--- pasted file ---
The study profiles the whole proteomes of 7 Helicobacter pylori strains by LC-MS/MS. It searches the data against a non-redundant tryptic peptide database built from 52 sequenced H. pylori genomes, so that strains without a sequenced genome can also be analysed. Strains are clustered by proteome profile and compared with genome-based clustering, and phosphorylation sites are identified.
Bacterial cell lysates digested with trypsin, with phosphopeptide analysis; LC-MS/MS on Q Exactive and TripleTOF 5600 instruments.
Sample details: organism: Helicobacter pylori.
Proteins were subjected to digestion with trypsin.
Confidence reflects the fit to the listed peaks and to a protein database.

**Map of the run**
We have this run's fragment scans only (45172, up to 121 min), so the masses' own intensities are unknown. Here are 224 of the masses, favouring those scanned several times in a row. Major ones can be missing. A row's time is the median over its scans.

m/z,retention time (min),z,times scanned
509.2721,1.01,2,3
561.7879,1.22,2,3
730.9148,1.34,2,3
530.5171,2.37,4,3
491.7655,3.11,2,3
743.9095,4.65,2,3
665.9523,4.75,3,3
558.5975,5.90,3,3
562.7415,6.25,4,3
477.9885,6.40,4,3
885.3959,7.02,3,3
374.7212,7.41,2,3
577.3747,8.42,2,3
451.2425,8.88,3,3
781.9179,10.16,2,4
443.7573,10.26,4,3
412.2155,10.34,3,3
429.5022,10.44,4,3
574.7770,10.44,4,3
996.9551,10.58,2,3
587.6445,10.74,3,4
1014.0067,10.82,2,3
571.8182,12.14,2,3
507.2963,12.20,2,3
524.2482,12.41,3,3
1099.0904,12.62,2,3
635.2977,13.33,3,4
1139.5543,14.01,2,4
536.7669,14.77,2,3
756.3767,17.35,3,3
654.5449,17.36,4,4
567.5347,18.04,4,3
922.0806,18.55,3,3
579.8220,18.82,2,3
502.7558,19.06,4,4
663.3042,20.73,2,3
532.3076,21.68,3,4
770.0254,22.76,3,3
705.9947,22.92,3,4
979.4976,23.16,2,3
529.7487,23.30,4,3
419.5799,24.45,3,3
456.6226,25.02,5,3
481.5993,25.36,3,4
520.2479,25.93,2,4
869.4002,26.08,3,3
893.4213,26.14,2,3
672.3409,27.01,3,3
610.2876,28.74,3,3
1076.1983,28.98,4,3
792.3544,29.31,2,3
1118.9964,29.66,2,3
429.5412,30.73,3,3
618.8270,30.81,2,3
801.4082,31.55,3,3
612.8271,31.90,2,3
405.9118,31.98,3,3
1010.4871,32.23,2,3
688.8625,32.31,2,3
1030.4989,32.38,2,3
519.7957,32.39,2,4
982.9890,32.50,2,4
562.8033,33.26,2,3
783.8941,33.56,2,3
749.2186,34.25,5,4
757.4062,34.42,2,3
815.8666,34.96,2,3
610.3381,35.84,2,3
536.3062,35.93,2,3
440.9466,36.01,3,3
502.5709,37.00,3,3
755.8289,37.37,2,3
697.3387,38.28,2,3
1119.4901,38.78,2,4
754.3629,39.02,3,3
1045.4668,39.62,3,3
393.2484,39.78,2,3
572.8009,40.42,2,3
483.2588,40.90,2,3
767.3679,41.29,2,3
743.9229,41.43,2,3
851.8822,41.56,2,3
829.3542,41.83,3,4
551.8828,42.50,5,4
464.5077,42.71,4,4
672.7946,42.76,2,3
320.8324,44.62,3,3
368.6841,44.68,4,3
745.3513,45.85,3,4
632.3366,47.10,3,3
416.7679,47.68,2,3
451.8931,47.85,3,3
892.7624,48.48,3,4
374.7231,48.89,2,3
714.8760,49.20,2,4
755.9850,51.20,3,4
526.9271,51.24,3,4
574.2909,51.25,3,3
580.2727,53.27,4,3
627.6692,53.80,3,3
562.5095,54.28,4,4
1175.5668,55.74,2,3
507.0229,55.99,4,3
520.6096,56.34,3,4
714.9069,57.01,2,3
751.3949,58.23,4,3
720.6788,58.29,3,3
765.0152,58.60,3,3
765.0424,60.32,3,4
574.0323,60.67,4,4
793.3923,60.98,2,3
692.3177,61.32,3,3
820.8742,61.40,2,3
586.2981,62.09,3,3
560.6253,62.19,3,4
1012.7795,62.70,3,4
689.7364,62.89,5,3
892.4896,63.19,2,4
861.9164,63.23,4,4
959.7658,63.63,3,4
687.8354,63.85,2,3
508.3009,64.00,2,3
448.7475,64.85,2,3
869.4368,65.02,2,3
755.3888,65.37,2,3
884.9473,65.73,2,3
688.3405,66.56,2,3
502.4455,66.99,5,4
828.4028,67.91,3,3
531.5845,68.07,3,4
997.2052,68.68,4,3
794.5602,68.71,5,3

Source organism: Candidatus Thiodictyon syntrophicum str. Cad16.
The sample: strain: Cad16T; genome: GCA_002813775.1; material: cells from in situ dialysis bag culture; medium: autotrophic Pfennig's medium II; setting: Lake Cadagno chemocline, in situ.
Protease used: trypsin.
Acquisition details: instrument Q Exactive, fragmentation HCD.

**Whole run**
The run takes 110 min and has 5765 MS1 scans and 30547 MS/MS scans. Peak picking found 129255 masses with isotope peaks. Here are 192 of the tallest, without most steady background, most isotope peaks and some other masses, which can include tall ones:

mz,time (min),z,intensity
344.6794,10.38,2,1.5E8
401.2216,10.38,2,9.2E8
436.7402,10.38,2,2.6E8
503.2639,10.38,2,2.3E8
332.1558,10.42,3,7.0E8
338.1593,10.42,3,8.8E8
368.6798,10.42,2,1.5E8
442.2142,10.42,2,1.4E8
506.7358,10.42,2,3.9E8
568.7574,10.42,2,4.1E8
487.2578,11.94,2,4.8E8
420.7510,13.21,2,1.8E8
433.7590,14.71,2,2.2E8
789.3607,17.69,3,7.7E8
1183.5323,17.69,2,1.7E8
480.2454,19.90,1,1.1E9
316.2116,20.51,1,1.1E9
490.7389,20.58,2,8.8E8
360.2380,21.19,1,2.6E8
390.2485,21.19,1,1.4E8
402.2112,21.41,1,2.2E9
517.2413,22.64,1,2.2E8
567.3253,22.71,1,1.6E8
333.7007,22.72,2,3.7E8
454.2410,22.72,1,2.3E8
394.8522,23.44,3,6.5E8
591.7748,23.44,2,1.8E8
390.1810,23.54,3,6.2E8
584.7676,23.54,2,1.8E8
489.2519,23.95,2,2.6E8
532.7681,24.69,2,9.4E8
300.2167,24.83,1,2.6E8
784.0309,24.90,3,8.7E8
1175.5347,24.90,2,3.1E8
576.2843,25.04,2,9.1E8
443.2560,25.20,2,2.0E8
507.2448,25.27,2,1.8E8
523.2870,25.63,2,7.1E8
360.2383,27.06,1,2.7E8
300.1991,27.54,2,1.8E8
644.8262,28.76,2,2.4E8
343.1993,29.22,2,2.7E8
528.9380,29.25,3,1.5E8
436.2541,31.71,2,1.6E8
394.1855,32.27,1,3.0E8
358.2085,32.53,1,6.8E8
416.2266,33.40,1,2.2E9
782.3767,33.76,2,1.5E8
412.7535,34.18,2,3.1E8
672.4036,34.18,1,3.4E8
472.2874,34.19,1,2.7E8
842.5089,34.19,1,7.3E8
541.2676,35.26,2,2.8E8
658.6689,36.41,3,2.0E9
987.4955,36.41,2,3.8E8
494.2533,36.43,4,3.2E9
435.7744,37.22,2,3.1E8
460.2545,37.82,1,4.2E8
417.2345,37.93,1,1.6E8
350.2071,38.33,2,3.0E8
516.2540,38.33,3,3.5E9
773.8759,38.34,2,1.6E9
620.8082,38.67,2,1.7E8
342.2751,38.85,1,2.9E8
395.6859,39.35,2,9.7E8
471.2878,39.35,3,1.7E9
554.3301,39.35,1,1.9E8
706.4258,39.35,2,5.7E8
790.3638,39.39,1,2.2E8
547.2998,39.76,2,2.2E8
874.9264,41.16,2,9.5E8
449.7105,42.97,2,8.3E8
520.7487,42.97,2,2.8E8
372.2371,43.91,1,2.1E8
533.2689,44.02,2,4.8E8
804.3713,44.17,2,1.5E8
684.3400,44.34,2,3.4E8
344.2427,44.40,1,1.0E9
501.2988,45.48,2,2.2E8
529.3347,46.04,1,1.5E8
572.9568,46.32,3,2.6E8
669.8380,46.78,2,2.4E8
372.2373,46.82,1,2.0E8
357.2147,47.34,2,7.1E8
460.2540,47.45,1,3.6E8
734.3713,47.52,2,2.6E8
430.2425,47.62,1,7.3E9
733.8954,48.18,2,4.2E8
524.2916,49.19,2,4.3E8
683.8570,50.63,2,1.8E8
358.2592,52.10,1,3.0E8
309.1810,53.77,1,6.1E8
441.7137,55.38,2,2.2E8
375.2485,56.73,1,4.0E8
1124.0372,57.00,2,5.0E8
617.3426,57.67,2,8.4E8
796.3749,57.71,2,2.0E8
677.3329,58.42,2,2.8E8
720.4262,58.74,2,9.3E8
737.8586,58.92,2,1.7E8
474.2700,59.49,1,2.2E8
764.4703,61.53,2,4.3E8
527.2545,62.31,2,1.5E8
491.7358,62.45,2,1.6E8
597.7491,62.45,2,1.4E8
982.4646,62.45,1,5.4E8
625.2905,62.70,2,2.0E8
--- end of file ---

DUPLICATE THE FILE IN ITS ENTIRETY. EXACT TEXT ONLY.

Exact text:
The study profiles the whole proteomes of 7 Helicobacter pylori strains by LC-MS/MS. It searches the data against a non-redundant tryptic peptide database built from 52 sequenced H. pylori genomes, so that strains without a sequenced genome can also be analysed. Strains are clustered by proteome profile and compared with genome-based clustering, and phosphorylation sites are identified.
Bacterial cell lysates digested with trypsin, with phosphopeptide analysis; LC-MS/MS on Q Exactive and TripleTOF 5600 instruments.
Sample details: organism: Helicobacter pylori.
Proteins were subjected to digestion with trypsin.
Confidence reflects the fit to the listed peaks and to a protein database.

**Map of the run**
We have this run's fragment scans only (45172, up to 121 min), so the masses' own intensities are unknown. Here are 224 of the masses, favouring those scanned several times in a row. Major ones can be missing. A row's time is the median over its scans.

m/z,retention time (min),z,times scanned
509.2721,1.01,2,3
561.7879,1.22,2,3
730.9148,1.34,2,3
530.5171,2.37,4,3
491.7655,3.11,2,3
743.9095,4.65,2,3
665.9523,4.75,3,3
558.5975,5.90,3,3
562.7415,6.25,4,3
477.9885,6.40,4,3
885.3959,7.02,3,3
374.7212,7.41,2,3
577.3747,8.42,2,3
451.2425,8.88,3,3
781.9179,10.16,2,4
443.7573,10.26,4,3
412.2155,10.34,3,3
429.5022,10.44,4,3
574.7770,10.44,4,3
996.9551,10.58,2,3
587.6445,10.74,3,4
1014.0067,10.82,2,3
571.8182,12.14,2,3
507.2963,12.20,2,3
524.2482,12.41,3,3
1099.0904,12.62,2,3
635.2977,13.33,3,4
1139.5543,14.01,2,4
536.7669,14.77,2,3
756.3767,17.35,3,3
654.5449,17.36,4,4
567.5347,18.04,4,3
922.0806,18.55,3,3
579.8220,18.82,2,3
502.7558,19.06,4,4
663.3042,20.73,2,3
532.3076,21.68,3,4
770.0254,22.76,3,3
705.9947,22.92,3,4
979.4976,23.16,2,3
529.7487,23.30,4,3
419.5799,24.45,3,3
456.6226,25.02,5,3
481.5993,25.36,3,4
520.2479,25.93,2,4
869.4002,26.08,3,3
893.4213,26.14,2,3
672.3409,27.01,3,3
610.2876,28.74,3,3
1076.1983,28.98,4,3
792.3544,29.31,2,3
1118.9964,29.66,2,3
429.5412,30.73,3,3
618.8270,30.81,2,3
801.4082,31.55,3,3
612.8271,31.90,2,3
405.9118,31.98,3,3
1010.4871,32.23,2,3
688.8625,32.31,2,3
1030.4989,32.38,2,3
519.7957,32.39,2,4
982.9890,32.50,2,4
562.8033,33.26,2,3
783.8941,33.56,2,3
749.2186,34.25,5,4
757.4062,34.42,2,3
815.8666,34.96,2,3
610.3381,35.84,2,3
536.3062,35.93,2,3
440.9466,36.01,3,3
502.5709,37.00,3,3
755.8289,37.37,2,3
697.3387,38.28,2,3
1119.4901,38.78,2,4
754.3629,39.02,3,3
1045.4668,39.62,3,3
393.2484,39.78,2,3
572.8009,40.42,2,3
483.2588,40.90,2,3
767.3679,41.29,2,3
743.9229,41.43,2,3
851.8822,41.56,2,3
829.3542,41.83,3,4
551.8828,42.50,5,4
464.5077,42.71,4,4
672.7946,42.76,2,3
320.8324,44.62,3,3
368.6841,44.68,4,3
745.3513,45.85,3,4
632.3366,47.10,3,3
416.7679,47.68,2,3
451.8931,47.85,3,3
892.7624,48.48,3,4
374.7231,48.89,2,3
714.8760,49.20,2,4
755.9850,51.20,3,4
526.9271,51.24,3,4
574.2909,51.25,3,3
580.2727,53.27,4,3
627.6692,53.80,3,3
562.5095,54.28,4,4
1175.5668,55.74,2,3
507.0229,55.99,4,3
520.6096,56.34,3,4
714.9069,57.01,2,3
751.3949,58.23,4,3
720.6788,58.29,3,3
765.0152,58.60,3,3
765.0424,60.32,3,4
574.0323,60.67,4,4
793.3923,60.98,2,3
692.3177,61.32,3,3
820.8742,61.40,2,3
586.2981,62.09,3,3
560.6253,62.19,3,4
1012.7795,62.70,3,4
689.7364,62.89,5,3
892.4896,63.19,2,4
861.9164,63.23,4,4
959.7658,63.63,3,4
687.8354,63.85,2,3
508.3009,64.00,2,3
448.7475,64.85,2,3
869.4368,65.02,2,3
755.3888,65.37,2,3
884.9473,65.73,2,3
688.3405,66.56,2,3
502.4455,66.99,5,4
828.4028,67.91,3,3
531.5845,68.07,3,4
997.2052,68.68,4,3
794.5602,68.71,5,3

Source organism: Candidatus Thiodictyon syntrophicum str. Cad16.
The sample: strain: Cad16T; genome: GCA_002813775.1; material: cells from in situ dialysis bag culture; medium: autotrophic Pfennig's medium II; setting: Lake Cadagno chemocline, in situ.
Protease used: trypsin.
Acquisition details: instrument Q Exactive, fragmentation HCD.

**Whole run**
The run takes 110 min and has 5765 MS1 scans and 30547 MS/MS scans. Peak picking found 129255 masses with isotope peaks. Here are 192 of the tallest, without most steady background, most isotope peaks and some other masses, which can include tall ones:

mz,time (min),z,intensity
344.6794,10.38,2,1.5E8
401.2216,10.38,2,9.2E8
436.7402,10.38,2,2.6E8
503.2639,10.38,2,2.3E8
332.1558,10.42,3,7.0E8
338.1593,10.42,3,8.8E8
368.6798,10.42,2,1.5E8
442.2142,10.42,2,1.4E8
506.7358,10.42,2,3.9E8
568.7574,10.42,2,4.1E8
487.2578,11.94,2,4.8E8
420.7510,13.21,2,1.8E8
433.7590,14.71,2,2.2E8
789.3607,17.69,3,7.7E8
1183.5323,17.69,2,1.7E8
480.2454,19.90,1,1.1E9
316.2116,20.51,1,1.1E9
490.7389,20.58,2,8.8E8
360.2380,21.19,1,2.6E8
390.2485,21.19,1,1.4E8
402.2112,21.41,1,2.2E9
517.2413,22.64,1,2.2E8
567.3253,22.71,1,1.6E8
333.7007,22.72,2,3.7E8
454.2410,22.72,1,2.3E8
394.8522,23.44,3,6.5E8
591.7748,23.44,2,1.8E8
390.1810,23.54,3,6.2E8
584.7676,23.54,2,1.8E8
489.2519,23.95,2,2.6E8
532.7681,24.69,2,9.4E8
300.2167,24.83,1,2.6E8
784.0309,24.90,3,8.7E8
1175.5347,24.90,2,3.1E8
576.2843,25.04,2,9.1E8
443.2560,25.20,2,2.0E8
507.2448,25.27,2,1.8E8
523.2870,25.63,2,7.1E8
360.2383,27.06,1,2.7E8
300.1991,27.54,2,1.8E8
644.8262,28.76,2,2.4E8
343.1993,29.22,2,2.7E8
528.9380,29.25,3,1.5E8
436.2541,31.71,2,1.6E8
394.1855,32.27,1,3.0E8
358.2085,32.53,1,6.8E8
416.2266,33.40,1,2.2E9
782.3767,33.76,2,1.5E8
412.7535,34.18,2,3.1E8
672.4036,34.18,1,3.4E8
472.2874,34.19,1,2.7E8
842.5089,34.19,1,7.3E8
541.2676,35.26,2,2.8E8
658.6689,36.41,3,2.0E9
987.4955,36.41,2,3.8E8
494.2533,36.43,4,3.2E9
435.7744,37.22,2,3.1E8
460.2545,37.82,1,4.2E8
417.2345,37.93,1,1.6E8
350.2071,38.33,2,3.0E8
516.2540,38.33,3,3.5E9
773.8759,38.34,2,1.6E9
620.8082,38.67,2,1.7E8
342.2751,38.85,1,2.9E8
395.6859,39.35,2,9.7E8
471.2878,39.35,3,1.7E9
554.3301,39.35,1,1.9E8
706.4258,39.35,2,5.7E8
790.3638,39.39,1,2.2E8
547.2998,39.76,2,2.2E8
874.9264,41.16,2,9.5E8
449.7105,42.97,2,8.3E8
520.7487,42.97,2,2.8E8
372.2371,43.91,1,2.1E8
533.2689,44.02,2,4.8E8
804.3713,44.17,2,1.5E8
684.3400,44.34,2,3.4E8
344.2427,44.40,1,1.0E9
501.2988,45.48,2,2.2E8
529.3347,46.04,1,1.5E8
572.9568,46.32,3,2.6E8
669.8380,46.78,2,2.4E8
372.2373,46.82,1,2.0E8
357.2147,47.34,2,7.1E8
460.2540,47.45,1,3.6E8
734.3713,47.52,2,2.6E8
430.2425,47.62,1,7.3E9
733.8954,48.18,2,4.2E8
524.2916,49.19,2,4.3E8
683.8570,50.63,2,1.8E8
358.2592,52.10,1,3.0E8
309.1810,53.77,1,6.1E8
441.7137,55.38,2,2.2E8
375.2485,56.73,1,4.0E8
1124.0372,57.00,2,5.0E8
617.3426,57.67,2,8.4E8
796.3749,57.71,2,2.0E8
677.3329,58.42,2,2.8E8
720.4262,58.74,2,9.3E8
737.8586,58.92,2,1.7E8
474.2700,59.49,1,2.2E8
764.4703,61.53,2,4.3E8
527.2545,62.31,2,1.5E8
491.7358,62.45,2,1.6E8
597.7491,62.45,2,1.4E8
982.4646,62.45,1,5.4E8
625.2905,62.70,2,2.0E8